In 1974, neighbors got together to discuss the formation of an association to promote and stabilize home ownership in the near northwest neighborhood of South Bend. They formed the South Bend Homeowners of the Near Northwest, Inc. In 1994, the neighborhood association was transformed into a Community Development Corporation, with an executive director, paid staff members and the ability to buy homes it could rehabilitate and resell. Today, the Near Northwest Neighborhood, Inc. is the descendant of this early organization.

As a Community Development Corporation (CDC), the Near Northwest Neighborhood, Inc.’s primary focus is the acquisition, rehabilitation, and sale of homes to low-moderate income buyers—in order to revitalize the urban community while also increasing home ownership. However, the NNN, Inc. would be remiss if it did not also promote neighborhood leadership and the interests of the current residents through inviting the community to participate in a variety of social and environmental programs. There have been many accomplishments including Adopt-a-Block litter reduction campaigns, standardized trash container implementation, voter registration drives, community oriented policing initiatives and the organizing of activities to promote the neighborhood such as the Arts Cafe. Leadership has remained in the hands of the neighborhood residents through a board of directors and a committee structure to carry out the work.

This excerpt hints at something that the web page does not say explicitly: That is, that the neighbourhood had become particularly rundown and prone to crime. Drug dealers and drug addicts had moved into an historic South Bend district, and the area was well on the way to becoming a ghetto area within South Bend. In that context, the actions of the NNN and the CDC take on greater significance.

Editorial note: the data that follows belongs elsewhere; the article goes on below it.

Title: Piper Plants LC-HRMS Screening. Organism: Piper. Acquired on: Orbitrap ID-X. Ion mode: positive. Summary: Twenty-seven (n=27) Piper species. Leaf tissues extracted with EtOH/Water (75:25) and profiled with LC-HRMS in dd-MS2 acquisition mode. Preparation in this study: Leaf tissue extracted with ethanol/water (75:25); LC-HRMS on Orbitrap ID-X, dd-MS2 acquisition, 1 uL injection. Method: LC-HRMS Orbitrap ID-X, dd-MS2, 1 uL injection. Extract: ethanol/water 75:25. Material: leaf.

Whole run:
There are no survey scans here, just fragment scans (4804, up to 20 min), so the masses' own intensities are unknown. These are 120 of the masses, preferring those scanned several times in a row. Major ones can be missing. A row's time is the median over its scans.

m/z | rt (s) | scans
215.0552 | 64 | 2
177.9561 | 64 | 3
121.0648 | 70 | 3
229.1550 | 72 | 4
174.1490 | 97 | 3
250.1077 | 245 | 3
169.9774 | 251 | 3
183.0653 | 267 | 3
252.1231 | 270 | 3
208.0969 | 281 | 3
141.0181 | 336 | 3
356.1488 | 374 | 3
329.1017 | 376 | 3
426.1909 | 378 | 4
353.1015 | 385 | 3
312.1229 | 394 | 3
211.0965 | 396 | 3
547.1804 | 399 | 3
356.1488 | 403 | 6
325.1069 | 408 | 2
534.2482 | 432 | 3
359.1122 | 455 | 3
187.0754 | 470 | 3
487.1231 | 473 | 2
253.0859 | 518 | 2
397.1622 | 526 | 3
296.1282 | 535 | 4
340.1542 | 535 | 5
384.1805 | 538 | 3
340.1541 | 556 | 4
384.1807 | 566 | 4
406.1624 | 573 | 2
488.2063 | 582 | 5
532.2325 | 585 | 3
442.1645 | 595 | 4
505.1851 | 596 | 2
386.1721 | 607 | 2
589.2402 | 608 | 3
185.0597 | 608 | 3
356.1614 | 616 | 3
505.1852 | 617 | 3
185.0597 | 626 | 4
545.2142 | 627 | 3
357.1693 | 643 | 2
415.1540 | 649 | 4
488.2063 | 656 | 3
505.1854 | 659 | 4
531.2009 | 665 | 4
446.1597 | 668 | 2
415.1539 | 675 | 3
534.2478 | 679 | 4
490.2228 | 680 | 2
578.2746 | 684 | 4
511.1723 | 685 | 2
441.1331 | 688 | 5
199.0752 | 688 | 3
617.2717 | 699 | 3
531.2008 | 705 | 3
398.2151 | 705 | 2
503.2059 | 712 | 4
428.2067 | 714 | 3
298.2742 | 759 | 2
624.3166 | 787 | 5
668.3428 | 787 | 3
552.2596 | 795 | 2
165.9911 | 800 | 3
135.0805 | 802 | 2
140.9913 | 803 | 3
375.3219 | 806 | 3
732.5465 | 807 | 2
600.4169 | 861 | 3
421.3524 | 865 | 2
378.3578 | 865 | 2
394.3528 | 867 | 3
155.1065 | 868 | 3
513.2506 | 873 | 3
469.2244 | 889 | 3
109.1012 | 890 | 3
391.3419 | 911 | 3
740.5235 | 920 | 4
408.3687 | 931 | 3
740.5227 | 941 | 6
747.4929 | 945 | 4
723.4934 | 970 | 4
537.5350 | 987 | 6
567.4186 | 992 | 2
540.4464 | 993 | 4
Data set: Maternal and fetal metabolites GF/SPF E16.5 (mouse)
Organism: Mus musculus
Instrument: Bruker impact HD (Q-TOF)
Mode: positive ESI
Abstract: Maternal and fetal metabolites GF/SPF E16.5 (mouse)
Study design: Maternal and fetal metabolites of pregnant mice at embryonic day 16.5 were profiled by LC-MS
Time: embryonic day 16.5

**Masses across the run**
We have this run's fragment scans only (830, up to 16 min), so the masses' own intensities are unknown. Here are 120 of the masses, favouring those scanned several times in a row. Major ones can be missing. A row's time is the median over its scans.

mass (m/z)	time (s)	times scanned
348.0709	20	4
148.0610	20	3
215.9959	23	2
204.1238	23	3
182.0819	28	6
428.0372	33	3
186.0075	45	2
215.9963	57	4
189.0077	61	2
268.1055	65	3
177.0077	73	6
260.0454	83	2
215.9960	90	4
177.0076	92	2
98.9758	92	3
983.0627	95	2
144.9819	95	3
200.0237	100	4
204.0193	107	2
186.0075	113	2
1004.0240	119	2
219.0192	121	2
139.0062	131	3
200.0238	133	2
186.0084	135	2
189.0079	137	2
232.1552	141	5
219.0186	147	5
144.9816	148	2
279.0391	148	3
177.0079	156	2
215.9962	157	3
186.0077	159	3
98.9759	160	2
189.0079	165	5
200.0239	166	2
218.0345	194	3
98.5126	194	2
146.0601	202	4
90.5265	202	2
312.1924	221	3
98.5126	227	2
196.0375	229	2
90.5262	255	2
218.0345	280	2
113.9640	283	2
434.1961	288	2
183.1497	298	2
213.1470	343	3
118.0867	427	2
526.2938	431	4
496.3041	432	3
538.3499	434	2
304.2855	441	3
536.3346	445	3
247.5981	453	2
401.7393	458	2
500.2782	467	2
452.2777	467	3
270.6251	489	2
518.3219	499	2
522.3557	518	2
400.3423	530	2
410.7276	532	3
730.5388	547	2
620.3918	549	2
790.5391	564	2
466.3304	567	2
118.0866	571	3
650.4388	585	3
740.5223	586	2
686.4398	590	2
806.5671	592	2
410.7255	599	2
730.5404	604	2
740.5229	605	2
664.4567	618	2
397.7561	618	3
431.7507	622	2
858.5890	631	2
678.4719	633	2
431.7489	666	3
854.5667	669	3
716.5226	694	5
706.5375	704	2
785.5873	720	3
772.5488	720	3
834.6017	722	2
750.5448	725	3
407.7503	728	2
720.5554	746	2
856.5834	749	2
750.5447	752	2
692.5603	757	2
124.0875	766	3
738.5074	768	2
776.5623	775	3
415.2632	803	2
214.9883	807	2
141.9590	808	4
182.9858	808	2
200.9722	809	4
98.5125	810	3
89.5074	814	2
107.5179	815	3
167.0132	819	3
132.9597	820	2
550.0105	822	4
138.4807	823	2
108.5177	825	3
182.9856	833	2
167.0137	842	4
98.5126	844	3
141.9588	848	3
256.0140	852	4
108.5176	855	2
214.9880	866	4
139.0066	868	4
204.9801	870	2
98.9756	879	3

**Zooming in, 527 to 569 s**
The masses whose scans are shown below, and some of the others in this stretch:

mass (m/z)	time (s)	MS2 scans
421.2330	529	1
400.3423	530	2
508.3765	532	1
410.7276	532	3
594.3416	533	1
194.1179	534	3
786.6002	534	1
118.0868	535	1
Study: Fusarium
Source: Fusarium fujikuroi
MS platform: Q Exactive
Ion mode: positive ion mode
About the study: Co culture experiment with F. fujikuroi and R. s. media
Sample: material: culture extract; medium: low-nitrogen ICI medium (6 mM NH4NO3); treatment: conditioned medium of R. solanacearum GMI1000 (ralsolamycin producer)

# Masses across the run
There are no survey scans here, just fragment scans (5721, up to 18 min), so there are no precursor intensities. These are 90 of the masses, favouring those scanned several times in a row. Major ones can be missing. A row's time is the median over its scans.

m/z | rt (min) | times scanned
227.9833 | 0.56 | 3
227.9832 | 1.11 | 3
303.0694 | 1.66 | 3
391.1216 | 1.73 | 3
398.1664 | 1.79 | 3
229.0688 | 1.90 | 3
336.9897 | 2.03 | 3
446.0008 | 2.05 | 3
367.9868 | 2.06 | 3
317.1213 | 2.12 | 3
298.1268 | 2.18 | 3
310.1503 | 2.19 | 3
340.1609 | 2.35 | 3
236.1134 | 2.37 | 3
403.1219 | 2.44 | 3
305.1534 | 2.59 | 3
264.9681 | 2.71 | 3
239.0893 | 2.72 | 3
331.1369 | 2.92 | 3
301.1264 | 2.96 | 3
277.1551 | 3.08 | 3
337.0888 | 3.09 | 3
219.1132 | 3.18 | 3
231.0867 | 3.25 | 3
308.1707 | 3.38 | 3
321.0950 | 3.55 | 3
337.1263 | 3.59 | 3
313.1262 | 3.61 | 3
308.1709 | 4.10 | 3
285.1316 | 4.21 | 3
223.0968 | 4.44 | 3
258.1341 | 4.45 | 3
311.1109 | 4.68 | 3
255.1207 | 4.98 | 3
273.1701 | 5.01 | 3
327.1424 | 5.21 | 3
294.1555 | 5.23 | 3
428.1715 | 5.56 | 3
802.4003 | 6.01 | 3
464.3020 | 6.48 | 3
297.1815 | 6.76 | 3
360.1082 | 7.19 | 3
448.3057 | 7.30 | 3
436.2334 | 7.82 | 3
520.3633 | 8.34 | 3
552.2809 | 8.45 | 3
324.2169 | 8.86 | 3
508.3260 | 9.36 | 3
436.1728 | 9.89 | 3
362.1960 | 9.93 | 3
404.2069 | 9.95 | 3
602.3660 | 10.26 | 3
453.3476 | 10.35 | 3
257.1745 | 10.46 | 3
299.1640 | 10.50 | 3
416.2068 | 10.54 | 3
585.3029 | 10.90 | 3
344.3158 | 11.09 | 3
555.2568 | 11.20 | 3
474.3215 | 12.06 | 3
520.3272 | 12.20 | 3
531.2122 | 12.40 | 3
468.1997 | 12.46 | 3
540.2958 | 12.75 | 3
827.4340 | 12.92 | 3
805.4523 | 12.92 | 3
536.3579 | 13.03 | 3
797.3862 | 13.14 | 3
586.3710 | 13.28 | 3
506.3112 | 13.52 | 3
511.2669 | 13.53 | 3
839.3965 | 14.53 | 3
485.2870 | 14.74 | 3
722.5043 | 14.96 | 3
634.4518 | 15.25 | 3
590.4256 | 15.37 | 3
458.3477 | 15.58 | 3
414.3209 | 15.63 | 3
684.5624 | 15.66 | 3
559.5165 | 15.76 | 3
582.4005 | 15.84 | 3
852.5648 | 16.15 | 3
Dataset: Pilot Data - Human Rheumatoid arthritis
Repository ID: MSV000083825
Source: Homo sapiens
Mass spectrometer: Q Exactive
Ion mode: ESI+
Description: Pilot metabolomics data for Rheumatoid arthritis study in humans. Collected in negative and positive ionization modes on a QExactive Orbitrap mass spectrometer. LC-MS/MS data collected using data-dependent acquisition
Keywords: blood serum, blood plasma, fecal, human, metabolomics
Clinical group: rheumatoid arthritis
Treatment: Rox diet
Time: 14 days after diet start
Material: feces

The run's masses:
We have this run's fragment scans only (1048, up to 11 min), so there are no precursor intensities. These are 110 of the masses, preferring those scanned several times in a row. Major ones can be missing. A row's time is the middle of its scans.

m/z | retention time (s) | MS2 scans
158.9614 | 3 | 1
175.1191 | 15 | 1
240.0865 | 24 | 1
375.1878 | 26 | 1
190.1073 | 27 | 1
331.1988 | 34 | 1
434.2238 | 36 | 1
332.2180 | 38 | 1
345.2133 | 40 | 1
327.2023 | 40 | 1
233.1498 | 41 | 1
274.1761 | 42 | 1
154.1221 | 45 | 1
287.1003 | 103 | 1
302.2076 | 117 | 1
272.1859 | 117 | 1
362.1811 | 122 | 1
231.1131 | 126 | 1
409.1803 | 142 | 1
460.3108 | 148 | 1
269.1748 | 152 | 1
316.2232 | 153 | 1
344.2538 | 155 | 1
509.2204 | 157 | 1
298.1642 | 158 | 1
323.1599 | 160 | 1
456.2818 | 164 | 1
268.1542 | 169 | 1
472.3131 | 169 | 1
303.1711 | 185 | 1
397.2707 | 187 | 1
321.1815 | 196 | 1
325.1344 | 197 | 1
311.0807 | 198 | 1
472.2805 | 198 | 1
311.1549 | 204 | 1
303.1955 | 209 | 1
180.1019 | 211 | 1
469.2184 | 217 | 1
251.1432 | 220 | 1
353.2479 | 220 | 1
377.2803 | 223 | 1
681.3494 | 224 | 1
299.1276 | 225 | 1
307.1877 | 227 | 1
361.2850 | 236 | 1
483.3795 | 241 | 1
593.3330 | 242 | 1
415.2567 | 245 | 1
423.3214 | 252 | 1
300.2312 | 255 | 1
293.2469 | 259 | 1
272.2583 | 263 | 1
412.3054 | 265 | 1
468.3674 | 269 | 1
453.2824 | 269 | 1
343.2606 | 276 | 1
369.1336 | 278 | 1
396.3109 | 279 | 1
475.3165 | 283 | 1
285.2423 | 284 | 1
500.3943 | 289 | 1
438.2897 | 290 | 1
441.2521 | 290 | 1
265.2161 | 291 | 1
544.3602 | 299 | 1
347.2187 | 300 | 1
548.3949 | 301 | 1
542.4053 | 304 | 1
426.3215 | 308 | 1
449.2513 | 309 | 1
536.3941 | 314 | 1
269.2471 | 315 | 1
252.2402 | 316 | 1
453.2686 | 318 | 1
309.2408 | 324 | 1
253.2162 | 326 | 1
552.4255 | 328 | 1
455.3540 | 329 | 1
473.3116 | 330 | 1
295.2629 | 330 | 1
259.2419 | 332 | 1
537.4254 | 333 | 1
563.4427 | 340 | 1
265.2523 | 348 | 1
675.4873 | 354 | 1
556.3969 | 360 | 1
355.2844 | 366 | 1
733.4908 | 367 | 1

Our Connection: The NNN today
We learned about the Near Northwest Neighborhood when Nevin and Alison were looking for a home to buy. They had moved to South Bend to study at Notre Dame, and they did not want to continue renting, so they entered the housing market.

They learned about the NNN, close to the university, a place where abandoned houses were being reconditioned and sold to people entering the housing market. The basic process is as follows. Houses in the ghetto were abandoned, and drug dealers and addicts would use them for deals and for shooting up. Long-time residents learned to keep their heads down and see as little as possible. Many of them were good people, but they could not stop a deteriorating situation.

The development corporation responded to this growing area of rundown housing, which was moving from the south to the north in the neighbourhood, by identifying abandoned houses, buying them, and then either tearing them down, or reconditioning them for sale. They would gut a house whose structure was fundamentally sound, and then put in new wiring and new heating and cooling. The result is a 100-year old house that you can insure at new housing rates!